- For Michaels, the goal isn't to replace Toys R Us, but to be the go-to place for gifts that allow kids to be creative and to make their own fun.
- The arts and crafts retailer will add 600 new items to its kids' section.
- In addition, Michaels has a number of products that can't be found at any other retailers.
Arts and craft supplier Michaels is entering the land grab for Toys R Us' market share.
Hundreds of stores went dark earlier this year when Toys R Us liquidated, leaving a window for other retailers to step in and court the toy retailer's former customers. Toys R Us had accounted for about 15 to 20 percent of all U.S. toy sales last year. Many companies, including Walmart, have already laid out strategies to capture those sales — even retailers that aren't typically known for their toy sales.
Michaels, which has seen its stock drop more than 30 percent this year to a multiyear low, is hoping to entice parents of young crafters, builders and burgeoning artists with a robust selection of nonelectronic products and crafting materials. The company is making some major changes to the kids' sections of its stores, including stocking the aisles with more than 600 new items and partnering with brands to get exclusive access to some products.
"We call it creative play," CEO Chuck Rubin told CNBC. "It's kind of a variation of the toy market."
For Michaels, it's all about kids making their own projects — think jewelry-making kits, clay and painting supplies. If the store stocks a product with a licensed brands like "Star Wars" or "My Little Pony," kids usually have to assemble the item before they can play with it. They've added Legos. Typically, the only items that run on batteries are part of its S.T.E.M. selection. These products foster skills in science, technology, engineering and mathematics and include robotics kits, circuit builders and coding toys.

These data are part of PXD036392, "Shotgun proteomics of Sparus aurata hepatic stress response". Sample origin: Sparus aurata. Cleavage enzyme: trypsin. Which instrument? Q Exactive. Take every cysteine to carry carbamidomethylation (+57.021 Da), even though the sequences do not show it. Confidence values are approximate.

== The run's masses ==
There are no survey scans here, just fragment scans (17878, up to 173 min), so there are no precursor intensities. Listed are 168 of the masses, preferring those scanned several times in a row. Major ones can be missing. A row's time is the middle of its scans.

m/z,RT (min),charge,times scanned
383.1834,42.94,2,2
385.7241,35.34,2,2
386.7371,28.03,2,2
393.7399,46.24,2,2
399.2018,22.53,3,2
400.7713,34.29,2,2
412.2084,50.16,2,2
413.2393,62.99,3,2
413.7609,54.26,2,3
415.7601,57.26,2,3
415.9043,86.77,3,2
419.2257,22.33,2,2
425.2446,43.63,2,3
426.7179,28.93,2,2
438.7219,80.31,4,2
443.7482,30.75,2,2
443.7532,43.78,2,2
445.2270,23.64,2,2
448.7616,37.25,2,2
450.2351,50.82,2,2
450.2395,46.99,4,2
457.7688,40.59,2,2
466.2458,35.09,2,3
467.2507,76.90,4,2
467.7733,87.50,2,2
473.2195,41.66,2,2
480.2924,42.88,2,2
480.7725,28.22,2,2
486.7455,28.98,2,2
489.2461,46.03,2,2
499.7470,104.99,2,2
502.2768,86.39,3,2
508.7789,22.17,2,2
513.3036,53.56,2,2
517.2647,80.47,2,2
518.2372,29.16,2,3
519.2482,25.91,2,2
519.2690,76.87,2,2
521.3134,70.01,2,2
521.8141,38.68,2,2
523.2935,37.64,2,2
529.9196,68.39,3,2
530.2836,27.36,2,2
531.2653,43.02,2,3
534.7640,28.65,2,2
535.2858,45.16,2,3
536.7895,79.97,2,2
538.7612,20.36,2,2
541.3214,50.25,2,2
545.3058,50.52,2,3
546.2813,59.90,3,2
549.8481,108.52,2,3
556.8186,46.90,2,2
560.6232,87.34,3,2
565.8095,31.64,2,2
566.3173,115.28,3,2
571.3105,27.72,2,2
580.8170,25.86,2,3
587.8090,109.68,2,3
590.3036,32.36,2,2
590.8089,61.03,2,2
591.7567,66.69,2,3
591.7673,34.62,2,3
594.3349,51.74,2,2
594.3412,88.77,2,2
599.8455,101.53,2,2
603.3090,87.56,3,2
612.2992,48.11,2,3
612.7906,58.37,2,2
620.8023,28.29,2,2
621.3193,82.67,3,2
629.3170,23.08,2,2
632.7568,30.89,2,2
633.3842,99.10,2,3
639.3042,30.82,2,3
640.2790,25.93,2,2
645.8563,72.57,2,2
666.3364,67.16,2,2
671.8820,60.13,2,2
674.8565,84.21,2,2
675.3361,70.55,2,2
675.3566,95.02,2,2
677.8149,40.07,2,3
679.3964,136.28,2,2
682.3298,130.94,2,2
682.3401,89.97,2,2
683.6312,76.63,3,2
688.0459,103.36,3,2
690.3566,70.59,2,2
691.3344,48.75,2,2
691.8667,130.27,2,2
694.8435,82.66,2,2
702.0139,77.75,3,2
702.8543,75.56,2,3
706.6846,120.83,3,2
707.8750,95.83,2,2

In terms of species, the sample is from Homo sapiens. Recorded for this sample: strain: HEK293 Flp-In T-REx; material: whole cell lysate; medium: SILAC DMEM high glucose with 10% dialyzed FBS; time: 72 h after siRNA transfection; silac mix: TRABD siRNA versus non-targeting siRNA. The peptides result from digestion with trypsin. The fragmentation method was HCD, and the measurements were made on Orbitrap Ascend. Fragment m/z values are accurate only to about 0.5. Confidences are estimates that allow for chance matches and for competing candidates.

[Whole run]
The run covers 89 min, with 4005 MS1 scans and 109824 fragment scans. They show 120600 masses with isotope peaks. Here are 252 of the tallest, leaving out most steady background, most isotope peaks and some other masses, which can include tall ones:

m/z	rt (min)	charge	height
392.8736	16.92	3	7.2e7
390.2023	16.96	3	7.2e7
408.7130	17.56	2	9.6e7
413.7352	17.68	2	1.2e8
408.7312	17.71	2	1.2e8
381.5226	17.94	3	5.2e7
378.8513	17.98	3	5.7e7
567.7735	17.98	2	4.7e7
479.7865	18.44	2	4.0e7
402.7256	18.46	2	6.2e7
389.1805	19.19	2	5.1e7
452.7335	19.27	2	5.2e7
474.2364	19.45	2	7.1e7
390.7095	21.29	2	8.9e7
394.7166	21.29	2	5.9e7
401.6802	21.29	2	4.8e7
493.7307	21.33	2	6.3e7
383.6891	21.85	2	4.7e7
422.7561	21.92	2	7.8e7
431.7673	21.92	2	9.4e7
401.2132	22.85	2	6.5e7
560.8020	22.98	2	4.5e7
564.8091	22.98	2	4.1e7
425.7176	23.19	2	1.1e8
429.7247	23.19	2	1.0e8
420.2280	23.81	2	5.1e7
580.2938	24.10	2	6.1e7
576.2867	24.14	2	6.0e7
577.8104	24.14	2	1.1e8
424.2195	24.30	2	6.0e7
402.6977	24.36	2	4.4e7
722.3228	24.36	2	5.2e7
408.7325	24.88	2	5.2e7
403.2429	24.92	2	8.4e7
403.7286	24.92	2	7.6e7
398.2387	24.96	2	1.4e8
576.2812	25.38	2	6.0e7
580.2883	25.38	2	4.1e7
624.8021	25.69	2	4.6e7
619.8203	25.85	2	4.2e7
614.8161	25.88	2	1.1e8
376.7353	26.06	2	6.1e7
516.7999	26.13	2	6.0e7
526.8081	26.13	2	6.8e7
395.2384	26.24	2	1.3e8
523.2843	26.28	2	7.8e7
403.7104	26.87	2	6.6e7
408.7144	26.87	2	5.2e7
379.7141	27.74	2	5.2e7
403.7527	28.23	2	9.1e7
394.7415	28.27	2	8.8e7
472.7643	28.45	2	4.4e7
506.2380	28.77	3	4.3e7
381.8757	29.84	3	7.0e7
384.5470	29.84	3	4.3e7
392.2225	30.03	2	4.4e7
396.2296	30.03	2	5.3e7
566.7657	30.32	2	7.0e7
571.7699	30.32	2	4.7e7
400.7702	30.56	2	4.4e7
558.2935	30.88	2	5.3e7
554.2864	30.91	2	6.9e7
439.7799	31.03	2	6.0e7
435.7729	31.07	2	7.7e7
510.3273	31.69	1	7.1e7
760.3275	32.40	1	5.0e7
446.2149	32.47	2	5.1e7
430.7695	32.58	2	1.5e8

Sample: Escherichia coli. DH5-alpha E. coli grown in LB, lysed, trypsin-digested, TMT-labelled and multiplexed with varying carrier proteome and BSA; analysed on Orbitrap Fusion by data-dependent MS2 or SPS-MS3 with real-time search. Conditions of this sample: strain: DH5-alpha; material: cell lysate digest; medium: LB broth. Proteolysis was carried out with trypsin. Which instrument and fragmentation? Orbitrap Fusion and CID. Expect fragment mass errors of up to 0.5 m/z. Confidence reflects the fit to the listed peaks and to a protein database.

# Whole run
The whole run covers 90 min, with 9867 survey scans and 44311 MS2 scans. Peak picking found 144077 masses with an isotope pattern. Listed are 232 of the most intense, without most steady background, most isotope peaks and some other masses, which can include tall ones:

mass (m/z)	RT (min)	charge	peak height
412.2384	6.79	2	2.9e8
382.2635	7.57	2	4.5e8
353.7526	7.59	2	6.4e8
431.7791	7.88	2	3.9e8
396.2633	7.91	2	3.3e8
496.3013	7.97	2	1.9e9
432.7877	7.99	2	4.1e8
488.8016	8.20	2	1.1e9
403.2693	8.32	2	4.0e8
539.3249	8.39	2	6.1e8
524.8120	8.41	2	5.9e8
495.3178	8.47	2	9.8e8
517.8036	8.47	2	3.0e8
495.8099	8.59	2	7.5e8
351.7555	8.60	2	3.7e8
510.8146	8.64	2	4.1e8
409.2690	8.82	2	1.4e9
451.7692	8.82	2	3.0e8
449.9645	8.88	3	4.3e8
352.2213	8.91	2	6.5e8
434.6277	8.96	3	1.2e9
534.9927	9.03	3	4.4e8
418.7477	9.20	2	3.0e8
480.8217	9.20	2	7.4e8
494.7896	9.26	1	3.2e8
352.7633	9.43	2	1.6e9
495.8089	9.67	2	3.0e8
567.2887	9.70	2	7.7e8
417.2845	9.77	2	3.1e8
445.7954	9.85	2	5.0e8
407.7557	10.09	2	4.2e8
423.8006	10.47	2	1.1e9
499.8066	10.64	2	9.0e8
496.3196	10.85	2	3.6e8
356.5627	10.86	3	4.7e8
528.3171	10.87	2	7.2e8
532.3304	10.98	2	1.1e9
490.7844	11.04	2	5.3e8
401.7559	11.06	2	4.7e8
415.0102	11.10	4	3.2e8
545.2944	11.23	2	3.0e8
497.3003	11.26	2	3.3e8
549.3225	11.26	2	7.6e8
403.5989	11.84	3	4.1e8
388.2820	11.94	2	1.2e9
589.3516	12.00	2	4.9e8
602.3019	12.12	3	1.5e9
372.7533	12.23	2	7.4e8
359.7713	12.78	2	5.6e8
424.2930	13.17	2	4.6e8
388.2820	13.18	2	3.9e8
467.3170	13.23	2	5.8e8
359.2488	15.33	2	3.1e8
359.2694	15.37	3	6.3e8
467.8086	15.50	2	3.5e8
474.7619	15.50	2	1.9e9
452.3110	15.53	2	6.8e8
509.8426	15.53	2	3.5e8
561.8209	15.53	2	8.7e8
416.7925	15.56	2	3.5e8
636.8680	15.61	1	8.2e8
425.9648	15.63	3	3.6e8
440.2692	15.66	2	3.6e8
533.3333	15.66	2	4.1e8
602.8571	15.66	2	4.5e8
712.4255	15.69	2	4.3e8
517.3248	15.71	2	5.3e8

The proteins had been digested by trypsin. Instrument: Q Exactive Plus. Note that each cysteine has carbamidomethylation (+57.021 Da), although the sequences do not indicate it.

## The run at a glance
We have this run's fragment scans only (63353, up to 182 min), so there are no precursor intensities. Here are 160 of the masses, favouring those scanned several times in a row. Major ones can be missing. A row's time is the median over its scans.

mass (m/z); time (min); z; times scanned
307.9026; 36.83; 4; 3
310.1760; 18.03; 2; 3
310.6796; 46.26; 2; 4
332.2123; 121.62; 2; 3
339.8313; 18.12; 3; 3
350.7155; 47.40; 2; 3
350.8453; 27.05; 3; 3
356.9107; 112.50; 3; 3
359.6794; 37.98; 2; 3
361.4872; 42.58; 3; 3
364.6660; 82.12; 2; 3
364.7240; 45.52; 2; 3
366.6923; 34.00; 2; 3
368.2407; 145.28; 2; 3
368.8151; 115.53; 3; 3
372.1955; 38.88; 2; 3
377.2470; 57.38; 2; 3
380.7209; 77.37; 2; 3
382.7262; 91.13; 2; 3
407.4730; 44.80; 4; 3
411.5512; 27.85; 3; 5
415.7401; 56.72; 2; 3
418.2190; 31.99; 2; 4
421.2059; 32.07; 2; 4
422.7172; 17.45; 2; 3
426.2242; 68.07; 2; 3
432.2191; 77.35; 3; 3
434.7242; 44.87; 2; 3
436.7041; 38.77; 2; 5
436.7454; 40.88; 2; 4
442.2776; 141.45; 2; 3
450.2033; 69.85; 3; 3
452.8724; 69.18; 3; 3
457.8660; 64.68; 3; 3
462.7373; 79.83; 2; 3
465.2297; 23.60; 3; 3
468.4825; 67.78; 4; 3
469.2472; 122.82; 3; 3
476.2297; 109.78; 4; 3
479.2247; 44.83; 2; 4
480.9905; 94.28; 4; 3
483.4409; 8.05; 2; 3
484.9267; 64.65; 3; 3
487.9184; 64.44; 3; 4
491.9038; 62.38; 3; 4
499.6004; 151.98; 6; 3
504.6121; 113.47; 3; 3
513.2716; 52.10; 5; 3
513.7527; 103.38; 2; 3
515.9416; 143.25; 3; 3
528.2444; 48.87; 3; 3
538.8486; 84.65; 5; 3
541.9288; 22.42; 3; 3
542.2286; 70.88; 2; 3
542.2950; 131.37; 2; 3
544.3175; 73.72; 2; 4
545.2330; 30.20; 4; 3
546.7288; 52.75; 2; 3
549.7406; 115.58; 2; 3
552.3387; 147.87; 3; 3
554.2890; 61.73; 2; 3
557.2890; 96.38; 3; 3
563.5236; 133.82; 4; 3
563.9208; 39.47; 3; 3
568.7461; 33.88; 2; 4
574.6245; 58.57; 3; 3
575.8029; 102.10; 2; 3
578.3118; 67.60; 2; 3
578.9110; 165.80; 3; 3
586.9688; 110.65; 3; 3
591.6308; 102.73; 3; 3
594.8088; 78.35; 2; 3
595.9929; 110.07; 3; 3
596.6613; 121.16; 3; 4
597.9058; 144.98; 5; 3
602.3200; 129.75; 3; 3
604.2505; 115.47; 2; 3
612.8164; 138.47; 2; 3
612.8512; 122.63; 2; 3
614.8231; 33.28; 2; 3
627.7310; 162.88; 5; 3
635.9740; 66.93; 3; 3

Sales in the segment Michaels is focusing on — arts and craft toys — were up 8 percent between January and July, according NPD Group. This spike in sales is largely due to the dollar growth of craft kits, which were up 13 percent. In the same time period last year, sales of these craft kits were down 11 percent mostly due to the increased popularity of slime products.
Slime enthusiasts initially had to buy all of their ingredients separately for their projects. But as the trend grew more popular, companies rushed in with their own slime craft kits, bumping up sales of the category.
Rubin said slime continues to be popular, and Michaels carries slime kits and individual materials.
In addition, Michaels has lined up a number of products that can't be found at any other retailers. This is a common tactic among toy sellers around the holiday season. Offering unique items can draw more people into stores, who often shop for other things while they are there.
Michaels is adjusting store layouts to more clearly define where shoppers can find products for kids, and its website will make it easier to shop for kid-friendly crafts. The retailer will continue to hold crafting events in its stores to lure parents and children. Last year, the company hosted more than 120 such events and had more than 1 million kids participate.
That should help set Michaels apart from others trying to get a bigger share of holiday sales. For example, Party City — not a traditional toy retailer — is opening 50 Toy City stores for the holidays, which will sit alongside its Halloween pop-up shops. The company also said it plans to permanently add more toys to its Party City locations.
Holiday sales in the U.S. are projected to be strong this year. Deloitte, for example, estimates sales will rise 5 to 5.6 percent this year, helped by a strong economy and low unemployment. If Michaels can grab a bigger share, it will provide a much-needed boost. In its latest quarter, sales at stores open at least 12 months fell 0.4 percent.
"We are very focused on kids, it is one of our core categories," Rubin said. "It's not so much of a toy business, but we think given the strength that we have in [the category] and the dislocation of the market, there is a nice piece of the business we can pick up."